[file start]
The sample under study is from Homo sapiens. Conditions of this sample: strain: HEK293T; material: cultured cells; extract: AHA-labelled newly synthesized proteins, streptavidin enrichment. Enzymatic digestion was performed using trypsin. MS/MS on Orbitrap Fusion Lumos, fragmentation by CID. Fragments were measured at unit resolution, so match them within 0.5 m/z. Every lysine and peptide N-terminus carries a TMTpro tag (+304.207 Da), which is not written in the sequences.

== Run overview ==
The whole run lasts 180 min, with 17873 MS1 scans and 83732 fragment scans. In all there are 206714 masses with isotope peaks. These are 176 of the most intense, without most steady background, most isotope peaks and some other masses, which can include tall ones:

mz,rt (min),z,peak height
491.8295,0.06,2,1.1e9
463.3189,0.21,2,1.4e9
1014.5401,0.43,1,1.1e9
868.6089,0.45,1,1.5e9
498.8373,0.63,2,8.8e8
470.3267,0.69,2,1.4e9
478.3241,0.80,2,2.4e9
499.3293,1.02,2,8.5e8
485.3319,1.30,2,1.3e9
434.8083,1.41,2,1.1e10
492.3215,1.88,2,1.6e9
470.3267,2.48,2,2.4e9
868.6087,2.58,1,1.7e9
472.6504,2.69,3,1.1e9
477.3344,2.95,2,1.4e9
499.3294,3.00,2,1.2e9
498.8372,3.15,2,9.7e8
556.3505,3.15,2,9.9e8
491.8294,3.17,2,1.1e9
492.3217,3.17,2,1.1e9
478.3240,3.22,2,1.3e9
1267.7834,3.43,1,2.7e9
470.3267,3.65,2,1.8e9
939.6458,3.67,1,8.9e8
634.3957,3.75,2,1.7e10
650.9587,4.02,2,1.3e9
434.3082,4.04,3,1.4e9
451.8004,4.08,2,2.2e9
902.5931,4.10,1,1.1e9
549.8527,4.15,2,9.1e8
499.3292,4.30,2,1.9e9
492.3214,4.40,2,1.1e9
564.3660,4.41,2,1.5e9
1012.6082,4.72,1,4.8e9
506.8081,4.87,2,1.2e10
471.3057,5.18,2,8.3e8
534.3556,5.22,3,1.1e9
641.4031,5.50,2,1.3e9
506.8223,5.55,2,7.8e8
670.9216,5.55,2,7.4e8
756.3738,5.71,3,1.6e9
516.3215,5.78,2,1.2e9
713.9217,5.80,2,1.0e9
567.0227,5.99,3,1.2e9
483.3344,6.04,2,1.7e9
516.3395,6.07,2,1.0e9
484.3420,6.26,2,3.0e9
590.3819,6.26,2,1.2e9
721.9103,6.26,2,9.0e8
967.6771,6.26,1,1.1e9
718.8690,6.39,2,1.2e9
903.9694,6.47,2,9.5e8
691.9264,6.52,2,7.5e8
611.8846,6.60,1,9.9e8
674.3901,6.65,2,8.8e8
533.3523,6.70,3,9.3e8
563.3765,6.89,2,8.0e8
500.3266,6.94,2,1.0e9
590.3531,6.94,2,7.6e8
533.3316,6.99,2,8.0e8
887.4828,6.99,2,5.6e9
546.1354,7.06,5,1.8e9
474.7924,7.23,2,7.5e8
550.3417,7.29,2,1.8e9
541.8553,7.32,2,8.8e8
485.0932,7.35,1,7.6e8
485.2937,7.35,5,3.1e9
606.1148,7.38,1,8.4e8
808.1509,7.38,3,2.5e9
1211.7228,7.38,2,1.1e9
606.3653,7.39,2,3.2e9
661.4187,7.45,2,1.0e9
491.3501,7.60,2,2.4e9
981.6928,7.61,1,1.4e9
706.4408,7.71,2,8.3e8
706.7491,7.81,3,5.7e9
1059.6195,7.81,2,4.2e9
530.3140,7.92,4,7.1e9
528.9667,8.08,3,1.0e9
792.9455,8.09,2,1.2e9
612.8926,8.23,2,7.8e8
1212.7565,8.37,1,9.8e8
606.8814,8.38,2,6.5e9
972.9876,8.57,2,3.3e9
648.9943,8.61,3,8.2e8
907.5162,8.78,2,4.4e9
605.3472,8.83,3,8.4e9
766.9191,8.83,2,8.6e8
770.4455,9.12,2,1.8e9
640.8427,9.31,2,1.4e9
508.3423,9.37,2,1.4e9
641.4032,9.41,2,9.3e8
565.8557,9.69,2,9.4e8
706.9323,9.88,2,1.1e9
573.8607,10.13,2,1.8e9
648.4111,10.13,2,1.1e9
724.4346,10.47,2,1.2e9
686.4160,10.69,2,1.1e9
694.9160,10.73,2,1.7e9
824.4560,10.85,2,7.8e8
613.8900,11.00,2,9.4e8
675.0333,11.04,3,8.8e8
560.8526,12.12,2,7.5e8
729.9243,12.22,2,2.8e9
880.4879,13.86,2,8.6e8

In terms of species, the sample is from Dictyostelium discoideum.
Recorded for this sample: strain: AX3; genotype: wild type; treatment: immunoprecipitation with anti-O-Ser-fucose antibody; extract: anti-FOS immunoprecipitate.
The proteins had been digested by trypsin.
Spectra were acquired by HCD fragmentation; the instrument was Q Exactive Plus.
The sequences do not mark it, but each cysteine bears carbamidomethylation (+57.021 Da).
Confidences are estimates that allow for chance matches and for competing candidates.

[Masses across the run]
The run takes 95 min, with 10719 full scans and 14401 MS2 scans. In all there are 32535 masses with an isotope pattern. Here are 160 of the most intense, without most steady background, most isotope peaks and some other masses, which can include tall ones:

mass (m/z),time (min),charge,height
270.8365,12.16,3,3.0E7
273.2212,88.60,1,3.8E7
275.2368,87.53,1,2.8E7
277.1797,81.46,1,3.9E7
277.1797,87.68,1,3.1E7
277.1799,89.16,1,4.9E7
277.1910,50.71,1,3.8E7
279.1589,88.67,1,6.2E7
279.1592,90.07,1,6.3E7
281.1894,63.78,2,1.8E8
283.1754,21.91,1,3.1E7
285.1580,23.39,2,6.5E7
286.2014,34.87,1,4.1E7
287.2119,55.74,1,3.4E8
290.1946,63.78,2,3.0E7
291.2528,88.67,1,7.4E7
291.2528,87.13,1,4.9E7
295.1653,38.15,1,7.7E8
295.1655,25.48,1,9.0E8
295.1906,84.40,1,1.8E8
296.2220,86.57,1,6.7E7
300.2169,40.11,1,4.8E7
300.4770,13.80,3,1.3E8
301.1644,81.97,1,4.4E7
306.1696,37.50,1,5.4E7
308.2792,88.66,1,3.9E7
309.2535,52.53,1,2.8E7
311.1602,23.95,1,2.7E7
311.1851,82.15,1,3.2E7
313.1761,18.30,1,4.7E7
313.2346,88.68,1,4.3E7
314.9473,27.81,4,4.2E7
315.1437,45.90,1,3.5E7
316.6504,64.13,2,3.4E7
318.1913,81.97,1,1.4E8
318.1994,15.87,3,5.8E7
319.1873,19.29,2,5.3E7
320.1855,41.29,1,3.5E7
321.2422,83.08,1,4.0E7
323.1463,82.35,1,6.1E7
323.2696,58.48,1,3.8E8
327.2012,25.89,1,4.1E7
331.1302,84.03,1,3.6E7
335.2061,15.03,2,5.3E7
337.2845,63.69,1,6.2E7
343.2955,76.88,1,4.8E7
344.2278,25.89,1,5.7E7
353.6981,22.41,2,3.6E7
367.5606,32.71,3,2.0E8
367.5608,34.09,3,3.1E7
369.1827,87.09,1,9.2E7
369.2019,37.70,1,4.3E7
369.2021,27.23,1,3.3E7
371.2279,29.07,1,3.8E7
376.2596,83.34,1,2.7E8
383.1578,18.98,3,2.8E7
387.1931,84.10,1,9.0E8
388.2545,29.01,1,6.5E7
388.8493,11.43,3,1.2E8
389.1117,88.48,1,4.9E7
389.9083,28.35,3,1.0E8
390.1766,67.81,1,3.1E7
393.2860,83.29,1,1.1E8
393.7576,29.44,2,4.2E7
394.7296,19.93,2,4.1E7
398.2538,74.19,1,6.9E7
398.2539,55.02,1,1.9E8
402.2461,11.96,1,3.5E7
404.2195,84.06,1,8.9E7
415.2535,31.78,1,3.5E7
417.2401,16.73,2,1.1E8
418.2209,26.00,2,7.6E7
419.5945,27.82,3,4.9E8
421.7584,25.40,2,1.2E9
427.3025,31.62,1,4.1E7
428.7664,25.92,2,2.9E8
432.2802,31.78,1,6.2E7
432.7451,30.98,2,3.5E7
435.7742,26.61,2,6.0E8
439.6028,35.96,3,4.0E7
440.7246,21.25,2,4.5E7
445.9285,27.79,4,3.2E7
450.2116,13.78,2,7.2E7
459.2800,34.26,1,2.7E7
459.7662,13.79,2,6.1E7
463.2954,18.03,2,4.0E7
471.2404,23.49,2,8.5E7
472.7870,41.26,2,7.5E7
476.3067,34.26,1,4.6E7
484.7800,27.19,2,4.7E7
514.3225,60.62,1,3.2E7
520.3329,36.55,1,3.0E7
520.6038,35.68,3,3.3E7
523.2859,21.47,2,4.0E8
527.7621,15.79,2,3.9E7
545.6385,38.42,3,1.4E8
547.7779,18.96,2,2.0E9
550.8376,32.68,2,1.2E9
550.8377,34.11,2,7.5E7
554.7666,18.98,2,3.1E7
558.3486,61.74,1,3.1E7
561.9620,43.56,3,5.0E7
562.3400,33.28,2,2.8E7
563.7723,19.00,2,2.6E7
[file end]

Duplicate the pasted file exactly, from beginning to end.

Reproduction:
The sample under study is from Homo sapiens. Conditions of this sample: strain: HEK293T; material: cultured cells; extract: AHA-labelled newly synthesized proteins, streptavidin enrichment. Enzymatic digestion was performed using trypsin. MS/MS on Orbitrap Fusion Lumos, fragmentation by CID. Fragments were measured at unit resolution, so match them within 0.5 m/z. Every lysine and peptide N-terminus carries a TMTpro tag (+304.207 Da), which is not written in the sequences.

== Run overview ==
The whole run lasts 180 min, with 17873 MS1 scans and 83732 fragment scans. In all there are 206714 masses with isotope peaks. These are 176 of the most intense, without most steady background, most isotope peaks and some other masses, which can include tall ones:

mz,rt (min),z,peak height
491.8295,0.06,2,1.1e9
463.3189,0.21,2,1.4e9
1014.5401,0.43,1,1.1e9
868.6089,0.45,1,1.5e9
498.8373,0.63,2,8.8e8
470.3267,0.69,2,1.4e9
478.3241,0.80,2,2.4e9
499.3293,1.02,2,8.5e8
485.3319,1.30,2,1.3e9
434.8083,1.41,2,1.1e10
492.3215,1.88,2,1.6e9
470.3267,2.48,2,2.4e9
868.6087,2.58,1,1.7e9
472.6504,2.69,3,1.1e9
477.3344,2.95,2,1.4e9
499.3294,3.00,2,1.2e9
498.8372,3.15,2,9.7e8
556.3505,3.15,2,9.9e8
491.8294,3.17,2,1.1e9
492.3217,3.17,2,1.1e9
478.3240,3.22,2,1.3e9
1267.7834,3.43,1,2.7e9
470.3267,3.65,2,1.8e9
939.6458,3.67,1,8.9e8
634.3957,3.75,2,1.7e10
650.9587,4.02,2,1.3e9
434.3082,4.04,3,1.4e9
451.8004,4.08,2,2.2e9
902.5931,4.10,1,1.1e9
549.8527,4.15,2,9.1e8
499.3292,4.30,2,1.9e9
492.3214,4.40,2,1.1e9
564.3660,4.41,2,1.5e9
1012.6082,4.72,1,4.8e9
506.8081,4.87,2,1.2e10
471.3057,5.18,2,8.3e8
534.3556,5.22,3,1.1e9
641.4031,5.50,2,1.3e9
506.8223,5.55,2,7.8e8
670.9216,5.55,2,7.4e8
756.3738,5.71,3,1.6e9
516.3215,5.78,2,1.2e9
713.9217,5.80,2,1.0e9
567.0227,5.99,3,1.2e9
483.3344,6.04,2,1.7e9
516.3395,6.07,2,1.0e9
484.3420,6.26,2,3.0e9
590.3819,6.26,2,1.2e9
721.9103,6.26,2,9.0e8
967.6771,6.26,1,1.1e9
718.8690,6.39,2,1.2e9
903.9694,6.47,2,9.5e8
691.9264,6.52,2,7.5e8
611.8846,6.60,1,9.9e8
674.3901,6.65,2,8.8e8
533.3523,6.70,3,9.3e8
563.3765,6.89,2,8.0e8
500.3266,6.94,2,1.0e9
590.3531,6.94,2,7.6e8
533.3316,6.99,2,8.0e8
887.4828,6.99,2,5.6e9
546.1354,7.06,5,1.8e9
474.7924,7.23,2,7.5e8
550.3417,7.29,2,1.8e9
541.8553,7.32,2,8.8e8
485.0932,7.35,1,7.6e8
485.2937,7.35,5,3.1e9
606.1148,7.38,1,8.4e8
808.1509,7.38,3,2.5e9
1211.7228,7.38,2,1.1e9
606.3653,7.39,2,3.2e9
661.4187,7.45,2,1.0e9
491.3501,7.60,2,2.4e9
981.6928,7.61,1,1.4e9
706.4408,7.71,2,8.3e8
706.7491,7.81,3,5.7e9
1059.6195,7.81,2,4.2e9
530.3140,7.92,4,7.1e9
528.9667,8.08,3,1.0e9
792.9455,8.09,2,1.2e9
612.8926,8.23,2,7.8e8
1212.7565,8.37,1,9.8e8
606.8814,8.38,2,6.5e9
972.9876,8.57,2,3.3e9
648.9943,8.61,3,8.2e8
907.5162,8.78,2,4.4e9
605.3472,8.83,3,8.4e9
766.9191,8.83,2,8.6e8
770.4455,9.12,2,1.8e9
640.8427,9.31,2,1.4e9
508.3423,9.37,2,1.4e9
641.4032,9.41,2,9.3e8
565.8557,9.69,2,9.4e8
706.9323,9.88,2,1.1e9
573.8607,10.13,2,1.8e9
648.4111,10.13,2,1.1e9
724.4346,10.47,2,1.2e9
686.4160,10.69,2,1.1e9
694.9160,10.73,2,1.7e9
824.4560,10.85,2,7.8e8
613.8900,11.00,2,9.4e8
675.0333,11.04,3,8.8e8
560.8526,12.12,2,7.5e8
729.9243,12.22,2,2.8e9
880.4879,13.86,2,8.6e8

In terms of species, the sample is from Dictyostelium discoideum.
Recorded for this sample: strain: AX3; genotype: wild type; treatment: immunoprecipitation with anti-O-Ser-fucose antibody; extract: anti-FOS immunoprecipitate.
The proteins had been digested by trypsin.
Spectra were acquired by HCD fragmentation; the instrument was Q Exactive Plus.
The sequences do not mark it, but each cysteine bears carbamidomethylation (+57.021 Da).
Confidences are estimates that allow for chance matches and for competing candidates.

[Masses across the run]
The run takes 95 min, with 10719 full scans and 14401 MS2 scans. In all there are 32535 masses with an isotope pattern. Here are 160 of the most intense, without most steady background, most isotope peaks and some other masses, which can include tall ones:

mass (m/z),time (min),charge,height
270.8365,12.16,3,3.0E7
273.2212,88.60,1,3.8E7
275.2368,87.53,1,2.8E7
277.1797,81.46,1,3.9E7
277.1797,87.68,1,3.1E7
277.1799,89.16,1,4.9E7
277.1910,50.71,1,3.8E7
279.1589,88.67,1,6.2E7
279.1592,90.07,1,6.3E7
281.1894,63.78,2,1.8E8
283.1754,21.91,1,3.1E7
285.1580,23.39,2,6.5E7
286.2014,34.87,1,4.1E7
287.2119,55.74,1,3.4E8
290.1946,63.78,2,3.0E7
291.2528,88.67,1,7.4E7
291.2528,87.13,1,4.9E7
295.1653,38.15,1,7.7E8
295.1655,25.48,1,9.0E8
295.1906,84.40,1,1.8E8
296.2220,86.57,1,6.7E7
300.2169,40.11,1,4.8E7
300.4770,13.80,3,1.3E8
301.1644,81.97,1,4.4E7
306.1696,37.50,1,5.4E7
308.2792,88.66,1,3.9E7
309.2535,52.53,1,2.8E7
311.1602,23.95,1,2.7E7
311.1851,82.15,1,3.2E7
313.1761,18.30,1,4.7E7
313.2346,88.68,1,4.3E7
314.9473,27.81,4,4.2E7
315.1437,45.90,1,3.5E7
316.6504,64.13,2,3.4E7
318.1913,81.97,1,1.4E8
318.1994,15.87,3,5.8E7
319.1873,19.29,2,5.3E7
320.1855,41.29,1,3.5E7
321.2422,83.08,1,4.0E7
323.1463,82.35,1,6.1E7
323.2696,58.48,1,3.8E8
327.2012,25.89,1,4.1E7
331.1302,84.03,1,3.6E7
335.2061,15.03,2,5.3E7
337.2845,63.69,1,6.2E7
343.2955,76.88,1,4.8E7
344.2278,25.89,1,5.7E7
353.6981,22.41,2,3.6E7
367.5606,32.71,3,2.0E8
367.5608,34.09,3,3.1E7
369.1827,87.09,1,9.2E7
369.2019,37.70,1,4.3E7
369.2021,27.23,1,3.3E7
371.2279,29.07,1,3.8E7
376.2596,83.34,1,2.7E8
383.1578,18.98,3,2.8E7
387.1931,84.10,1,9.0E8
388.2545,29.01,1,6.5E7
388.8493,11.43,3,1.2E8
389.1117,88.48,1,4.9E7
389.9083,28.35,3,1.0E8
390.1766,67.81,1,3.1E7
393.2860,83.29,1,1.1E8
393.7576,29.44,2,4.2E7
394.7296,19.93,2,4.1E7
398.2538,74.19,1,6.9E7
398.2539,55.02,1,1.9E8
402.2461,11.96,1,3.5E7
404.2195,84.06,1,8.9E7
415.2535,31.78,1,3.5E7
417.2401,16.73,2,1.1E8
418.2209,26.00,2,7.6E7
419.5945,27.82,3,4.9E8
421.7584,25.40,2,1.2E9
427.3025,31.62,1,4.1E7
428.7664,25.92,2,2.9E8
432.2802,31.78,1,6.2E7
432.7451,30.98,2,3.5E7
435.7742,26.61,2,6.0E8
439.6028,35.96,3,4.0E7
440.7246,21.25,2,4.5E7
445.9285,27.79,4,3.2E7
450.2116,13.78,2,7.2E7
459.2800,34.26,1,2.7E7
459.7662,13.79,2,6.1E7
463.2954,18.03,2,4.0E7
471.2404,23.49,2,8.5E7
472.7870,41.26,2,7.5E7
476.3067,34.26,1,4.6E7
484.7800,27.19,2,4.7E7
514.3225,60.62,1,3.2E7
520.3329,36.55,1,3.0E7
520.6038,35.68,3,3.3E7
523.2859,21.47,2,4.0E8
527.7621,15.79,2,3.9E7
545.6385,38.42,3,1.4E8
547.7779,18.96,2,2.0E9
550.8376,32.68,2,1.2E9
550.8377,34.11,2,7.5E7
554.7666,18.98,2,3.1E7
558.3486,61.74,1,3.1E7
561.9620,43.56,3,5.0E7
562.3400,33.28,2,2.8E7
563.7723,19.00,2,2.6E7